I would also add the fact that, for Airbus to be competitive on this area, it would be another loss making A220 order... how many can they have? I am sure they are not making much money (if at all) on ITA's one and Air France's is probably narrow too.
So many more factors than just a direct loss (assuming the conclusions of the previous post) on the A220s though. If tossing in A220s helps swing the carrier to all-Airbus, then that's 20yrs+ of parts/service on A32X won-- as just one example.
Sound words LAX.
The upfront, disclosed purchase price, is but a bit player in the total package deal.
Airbus have an advantage, because they hold pre-existing A32 family orders, and nearly pre-existing orders for the A35. If retrospective discounts on the new NB purchases are grouped with those existing orders, the effective unit price is lowered for the new AND already ordered / negotiated aircraft.
Given the A32 and A22 families are owned by the same management team, there will clearly be opportunities for a package deal, which might result in a rather high A22 disclosed price (Airbus are desperately trying to raise customer price expectations, after early giveaway Bombardier deals).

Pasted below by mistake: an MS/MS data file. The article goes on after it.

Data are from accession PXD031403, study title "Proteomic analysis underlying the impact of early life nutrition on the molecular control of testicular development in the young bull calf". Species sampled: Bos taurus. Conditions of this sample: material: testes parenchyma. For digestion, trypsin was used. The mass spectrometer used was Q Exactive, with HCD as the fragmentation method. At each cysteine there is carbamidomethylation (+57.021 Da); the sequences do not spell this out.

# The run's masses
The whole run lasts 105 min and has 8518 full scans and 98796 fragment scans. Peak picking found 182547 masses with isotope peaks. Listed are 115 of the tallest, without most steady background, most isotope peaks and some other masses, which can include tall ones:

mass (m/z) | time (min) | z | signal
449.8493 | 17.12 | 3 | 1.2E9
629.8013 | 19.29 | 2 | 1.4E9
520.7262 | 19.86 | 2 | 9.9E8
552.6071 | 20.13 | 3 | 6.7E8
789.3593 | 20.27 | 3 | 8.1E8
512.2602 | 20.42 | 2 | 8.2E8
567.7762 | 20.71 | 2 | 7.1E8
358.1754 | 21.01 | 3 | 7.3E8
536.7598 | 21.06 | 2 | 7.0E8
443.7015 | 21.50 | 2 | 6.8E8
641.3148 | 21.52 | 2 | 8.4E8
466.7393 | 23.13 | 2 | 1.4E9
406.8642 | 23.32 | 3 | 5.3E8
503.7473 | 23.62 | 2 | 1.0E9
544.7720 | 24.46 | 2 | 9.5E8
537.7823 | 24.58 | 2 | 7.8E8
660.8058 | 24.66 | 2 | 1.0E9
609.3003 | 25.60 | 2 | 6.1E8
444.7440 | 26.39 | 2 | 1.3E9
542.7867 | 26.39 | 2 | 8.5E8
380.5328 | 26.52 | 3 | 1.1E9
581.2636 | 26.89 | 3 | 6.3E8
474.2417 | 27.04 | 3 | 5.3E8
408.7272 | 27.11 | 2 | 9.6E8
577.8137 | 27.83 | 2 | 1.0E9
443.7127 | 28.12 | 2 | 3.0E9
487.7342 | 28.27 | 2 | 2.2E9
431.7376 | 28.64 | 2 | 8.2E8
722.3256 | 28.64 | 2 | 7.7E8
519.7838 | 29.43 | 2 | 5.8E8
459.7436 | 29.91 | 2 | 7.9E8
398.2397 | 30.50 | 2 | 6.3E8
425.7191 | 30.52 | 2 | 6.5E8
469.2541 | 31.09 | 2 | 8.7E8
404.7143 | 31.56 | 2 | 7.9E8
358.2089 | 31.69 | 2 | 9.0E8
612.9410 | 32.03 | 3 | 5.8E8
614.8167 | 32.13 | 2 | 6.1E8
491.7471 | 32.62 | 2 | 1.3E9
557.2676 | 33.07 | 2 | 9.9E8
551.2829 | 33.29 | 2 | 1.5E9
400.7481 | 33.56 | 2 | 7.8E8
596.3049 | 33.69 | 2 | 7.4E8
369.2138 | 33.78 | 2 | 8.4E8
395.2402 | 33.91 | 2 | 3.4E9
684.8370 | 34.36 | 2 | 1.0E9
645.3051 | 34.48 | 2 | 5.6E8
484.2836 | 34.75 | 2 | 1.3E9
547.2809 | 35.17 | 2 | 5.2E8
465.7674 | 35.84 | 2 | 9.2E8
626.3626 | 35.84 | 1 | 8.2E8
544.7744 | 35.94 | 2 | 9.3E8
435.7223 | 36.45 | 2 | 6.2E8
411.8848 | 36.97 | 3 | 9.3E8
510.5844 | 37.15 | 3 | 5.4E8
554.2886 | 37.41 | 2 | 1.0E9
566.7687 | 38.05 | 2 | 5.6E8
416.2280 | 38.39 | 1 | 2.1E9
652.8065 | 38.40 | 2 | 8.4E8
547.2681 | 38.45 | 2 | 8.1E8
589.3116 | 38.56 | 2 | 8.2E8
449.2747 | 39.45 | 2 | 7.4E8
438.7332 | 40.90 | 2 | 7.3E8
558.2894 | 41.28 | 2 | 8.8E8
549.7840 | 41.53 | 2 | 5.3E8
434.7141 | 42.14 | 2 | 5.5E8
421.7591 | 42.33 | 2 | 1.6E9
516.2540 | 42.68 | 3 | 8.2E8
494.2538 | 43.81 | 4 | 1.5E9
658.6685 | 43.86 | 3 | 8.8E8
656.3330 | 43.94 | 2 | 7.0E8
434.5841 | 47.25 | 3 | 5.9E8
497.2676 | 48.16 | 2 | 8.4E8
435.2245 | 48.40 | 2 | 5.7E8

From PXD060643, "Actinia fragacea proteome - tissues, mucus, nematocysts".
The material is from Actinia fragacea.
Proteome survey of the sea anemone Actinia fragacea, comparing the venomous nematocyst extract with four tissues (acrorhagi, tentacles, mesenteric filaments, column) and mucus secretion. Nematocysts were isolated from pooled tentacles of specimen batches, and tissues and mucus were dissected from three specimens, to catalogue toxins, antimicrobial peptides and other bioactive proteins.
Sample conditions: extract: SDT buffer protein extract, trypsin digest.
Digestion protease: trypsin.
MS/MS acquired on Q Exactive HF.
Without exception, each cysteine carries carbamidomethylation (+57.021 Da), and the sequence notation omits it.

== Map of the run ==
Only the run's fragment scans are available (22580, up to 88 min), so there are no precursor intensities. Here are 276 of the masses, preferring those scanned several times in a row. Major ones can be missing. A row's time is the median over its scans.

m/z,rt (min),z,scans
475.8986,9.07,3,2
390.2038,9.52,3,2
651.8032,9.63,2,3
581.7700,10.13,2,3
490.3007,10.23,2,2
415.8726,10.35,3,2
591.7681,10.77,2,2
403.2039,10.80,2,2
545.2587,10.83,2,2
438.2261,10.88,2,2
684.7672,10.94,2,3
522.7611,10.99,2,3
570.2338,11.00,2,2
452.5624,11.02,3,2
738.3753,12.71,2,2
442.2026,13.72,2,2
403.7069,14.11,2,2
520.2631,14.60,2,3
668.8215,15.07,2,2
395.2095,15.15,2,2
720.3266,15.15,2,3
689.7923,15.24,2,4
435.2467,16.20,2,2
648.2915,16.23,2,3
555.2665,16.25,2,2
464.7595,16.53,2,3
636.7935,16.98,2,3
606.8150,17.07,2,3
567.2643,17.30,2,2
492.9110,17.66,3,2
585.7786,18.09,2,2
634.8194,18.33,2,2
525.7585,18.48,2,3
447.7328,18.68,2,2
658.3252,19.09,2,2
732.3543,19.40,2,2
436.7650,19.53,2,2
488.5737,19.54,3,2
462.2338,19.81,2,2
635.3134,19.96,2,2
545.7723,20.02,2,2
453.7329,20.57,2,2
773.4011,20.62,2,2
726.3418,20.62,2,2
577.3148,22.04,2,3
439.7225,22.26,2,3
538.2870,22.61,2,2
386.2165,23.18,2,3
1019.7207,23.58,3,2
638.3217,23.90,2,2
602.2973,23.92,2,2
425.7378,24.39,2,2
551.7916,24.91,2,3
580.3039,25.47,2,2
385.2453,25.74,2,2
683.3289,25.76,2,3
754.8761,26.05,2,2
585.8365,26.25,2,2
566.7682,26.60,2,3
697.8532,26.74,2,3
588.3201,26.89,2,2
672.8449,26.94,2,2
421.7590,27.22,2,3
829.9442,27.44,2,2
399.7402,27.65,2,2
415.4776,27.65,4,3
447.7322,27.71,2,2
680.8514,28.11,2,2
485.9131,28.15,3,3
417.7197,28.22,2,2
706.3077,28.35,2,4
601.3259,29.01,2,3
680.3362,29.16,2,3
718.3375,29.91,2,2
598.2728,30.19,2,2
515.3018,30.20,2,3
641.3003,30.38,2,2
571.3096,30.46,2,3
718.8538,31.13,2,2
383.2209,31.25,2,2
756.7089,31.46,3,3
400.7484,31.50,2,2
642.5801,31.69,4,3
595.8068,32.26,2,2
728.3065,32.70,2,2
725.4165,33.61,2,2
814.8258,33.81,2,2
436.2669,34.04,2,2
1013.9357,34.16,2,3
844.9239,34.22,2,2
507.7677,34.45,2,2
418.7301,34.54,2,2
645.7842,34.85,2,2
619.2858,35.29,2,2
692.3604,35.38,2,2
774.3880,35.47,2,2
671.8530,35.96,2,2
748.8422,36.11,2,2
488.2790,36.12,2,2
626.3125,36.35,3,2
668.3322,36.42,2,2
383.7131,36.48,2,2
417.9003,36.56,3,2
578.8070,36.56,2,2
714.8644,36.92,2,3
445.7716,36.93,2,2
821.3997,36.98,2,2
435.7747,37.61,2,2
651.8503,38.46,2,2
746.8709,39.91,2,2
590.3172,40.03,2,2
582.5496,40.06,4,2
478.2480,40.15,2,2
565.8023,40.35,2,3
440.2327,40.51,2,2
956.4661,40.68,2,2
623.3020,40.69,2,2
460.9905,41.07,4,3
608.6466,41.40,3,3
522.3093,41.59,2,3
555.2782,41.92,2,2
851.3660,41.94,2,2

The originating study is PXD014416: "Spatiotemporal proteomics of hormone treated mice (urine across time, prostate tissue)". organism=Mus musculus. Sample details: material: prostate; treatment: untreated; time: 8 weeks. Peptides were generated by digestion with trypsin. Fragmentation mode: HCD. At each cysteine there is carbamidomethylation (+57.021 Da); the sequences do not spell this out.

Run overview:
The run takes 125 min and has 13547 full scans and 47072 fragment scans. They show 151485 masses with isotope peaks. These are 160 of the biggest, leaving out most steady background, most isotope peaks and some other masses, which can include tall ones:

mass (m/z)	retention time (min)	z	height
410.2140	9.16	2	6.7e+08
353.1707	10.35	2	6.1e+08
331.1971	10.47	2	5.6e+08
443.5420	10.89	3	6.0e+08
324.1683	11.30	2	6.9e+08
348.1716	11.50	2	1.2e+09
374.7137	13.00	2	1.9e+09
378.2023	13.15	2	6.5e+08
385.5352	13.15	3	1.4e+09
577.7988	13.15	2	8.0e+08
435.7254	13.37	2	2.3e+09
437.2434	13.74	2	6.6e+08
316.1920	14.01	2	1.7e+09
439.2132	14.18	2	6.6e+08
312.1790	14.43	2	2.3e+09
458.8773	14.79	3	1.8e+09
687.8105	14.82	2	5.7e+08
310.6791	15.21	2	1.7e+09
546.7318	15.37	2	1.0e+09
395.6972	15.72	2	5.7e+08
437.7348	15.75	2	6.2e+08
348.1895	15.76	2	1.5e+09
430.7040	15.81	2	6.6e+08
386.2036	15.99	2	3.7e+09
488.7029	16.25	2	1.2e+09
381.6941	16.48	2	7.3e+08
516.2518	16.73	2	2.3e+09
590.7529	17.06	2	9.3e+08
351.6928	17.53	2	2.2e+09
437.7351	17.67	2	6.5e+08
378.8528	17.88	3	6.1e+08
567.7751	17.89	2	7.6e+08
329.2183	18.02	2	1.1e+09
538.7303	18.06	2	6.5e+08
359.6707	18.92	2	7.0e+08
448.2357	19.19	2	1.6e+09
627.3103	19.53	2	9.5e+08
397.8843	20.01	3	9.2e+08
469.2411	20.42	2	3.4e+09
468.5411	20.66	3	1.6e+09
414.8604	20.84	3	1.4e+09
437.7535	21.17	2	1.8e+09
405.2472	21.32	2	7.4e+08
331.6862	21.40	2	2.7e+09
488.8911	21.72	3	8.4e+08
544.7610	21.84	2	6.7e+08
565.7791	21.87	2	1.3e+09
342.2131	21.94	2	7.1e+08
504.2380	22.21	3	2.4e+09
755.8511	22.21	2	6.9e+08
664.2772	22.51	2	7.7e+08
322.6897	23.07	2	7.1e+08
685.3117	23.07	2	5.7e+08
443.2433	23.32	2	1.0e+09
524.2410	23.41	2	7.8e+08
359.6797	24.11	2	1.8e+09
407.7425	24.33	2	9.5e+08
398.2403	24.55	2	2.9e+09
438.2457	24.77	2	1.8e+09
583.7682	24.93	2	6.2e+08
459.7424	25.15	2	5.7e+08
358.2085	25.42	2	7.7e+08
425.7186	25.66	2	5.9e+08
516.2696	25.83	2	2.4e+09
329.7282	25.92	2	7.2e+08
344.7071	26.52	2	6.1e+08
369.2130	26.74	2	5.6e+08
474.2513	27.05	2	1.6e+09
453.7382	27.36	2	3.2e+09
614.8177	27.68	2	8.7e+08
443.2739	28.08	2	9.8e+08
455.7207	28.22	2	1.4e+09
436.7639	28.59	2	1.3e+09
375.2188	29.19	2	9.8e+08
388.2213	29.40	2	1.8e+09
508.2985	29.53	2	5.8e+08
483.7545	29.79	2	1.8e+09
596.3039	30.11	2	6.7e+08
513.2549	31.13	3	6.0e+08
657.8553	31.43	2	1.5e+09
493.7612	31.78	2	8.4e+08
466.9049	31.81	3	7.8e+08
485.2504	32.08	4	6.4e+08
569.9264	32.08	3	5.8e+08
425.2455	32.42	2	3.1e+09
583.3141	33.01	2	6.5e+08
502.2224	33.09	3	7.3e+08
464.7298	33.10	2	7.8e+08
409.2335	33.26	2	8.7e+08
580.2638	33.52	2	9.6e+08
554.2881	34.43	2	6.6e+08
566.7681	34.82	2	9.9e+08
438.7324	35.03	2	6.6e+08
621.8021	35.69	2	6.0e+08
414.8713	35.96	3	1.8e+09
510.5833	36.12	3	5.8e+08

Boeing doesn't have as much wiggle room, because the Board is unlikely to want to match MAX compensation prices, for which the opportunity to order is rapidly closing. To offer QF a comparable compensation unit price after retrospective credits are deducted, will re-kindle expectations and demands from airlines which they have already said no to top up orders.
If Boeing could secure a Sunrise 787 / 777X deal, maybe, but Boeing have not long ago closed 787 compensation for the engine issues, and now are re-visiting for build issue delays, so hardly want further downward price pressure. And the 777X team almost certainly promised the Board, with the demise of the A380, they could lift unit prices (after credits), and look where that has got them?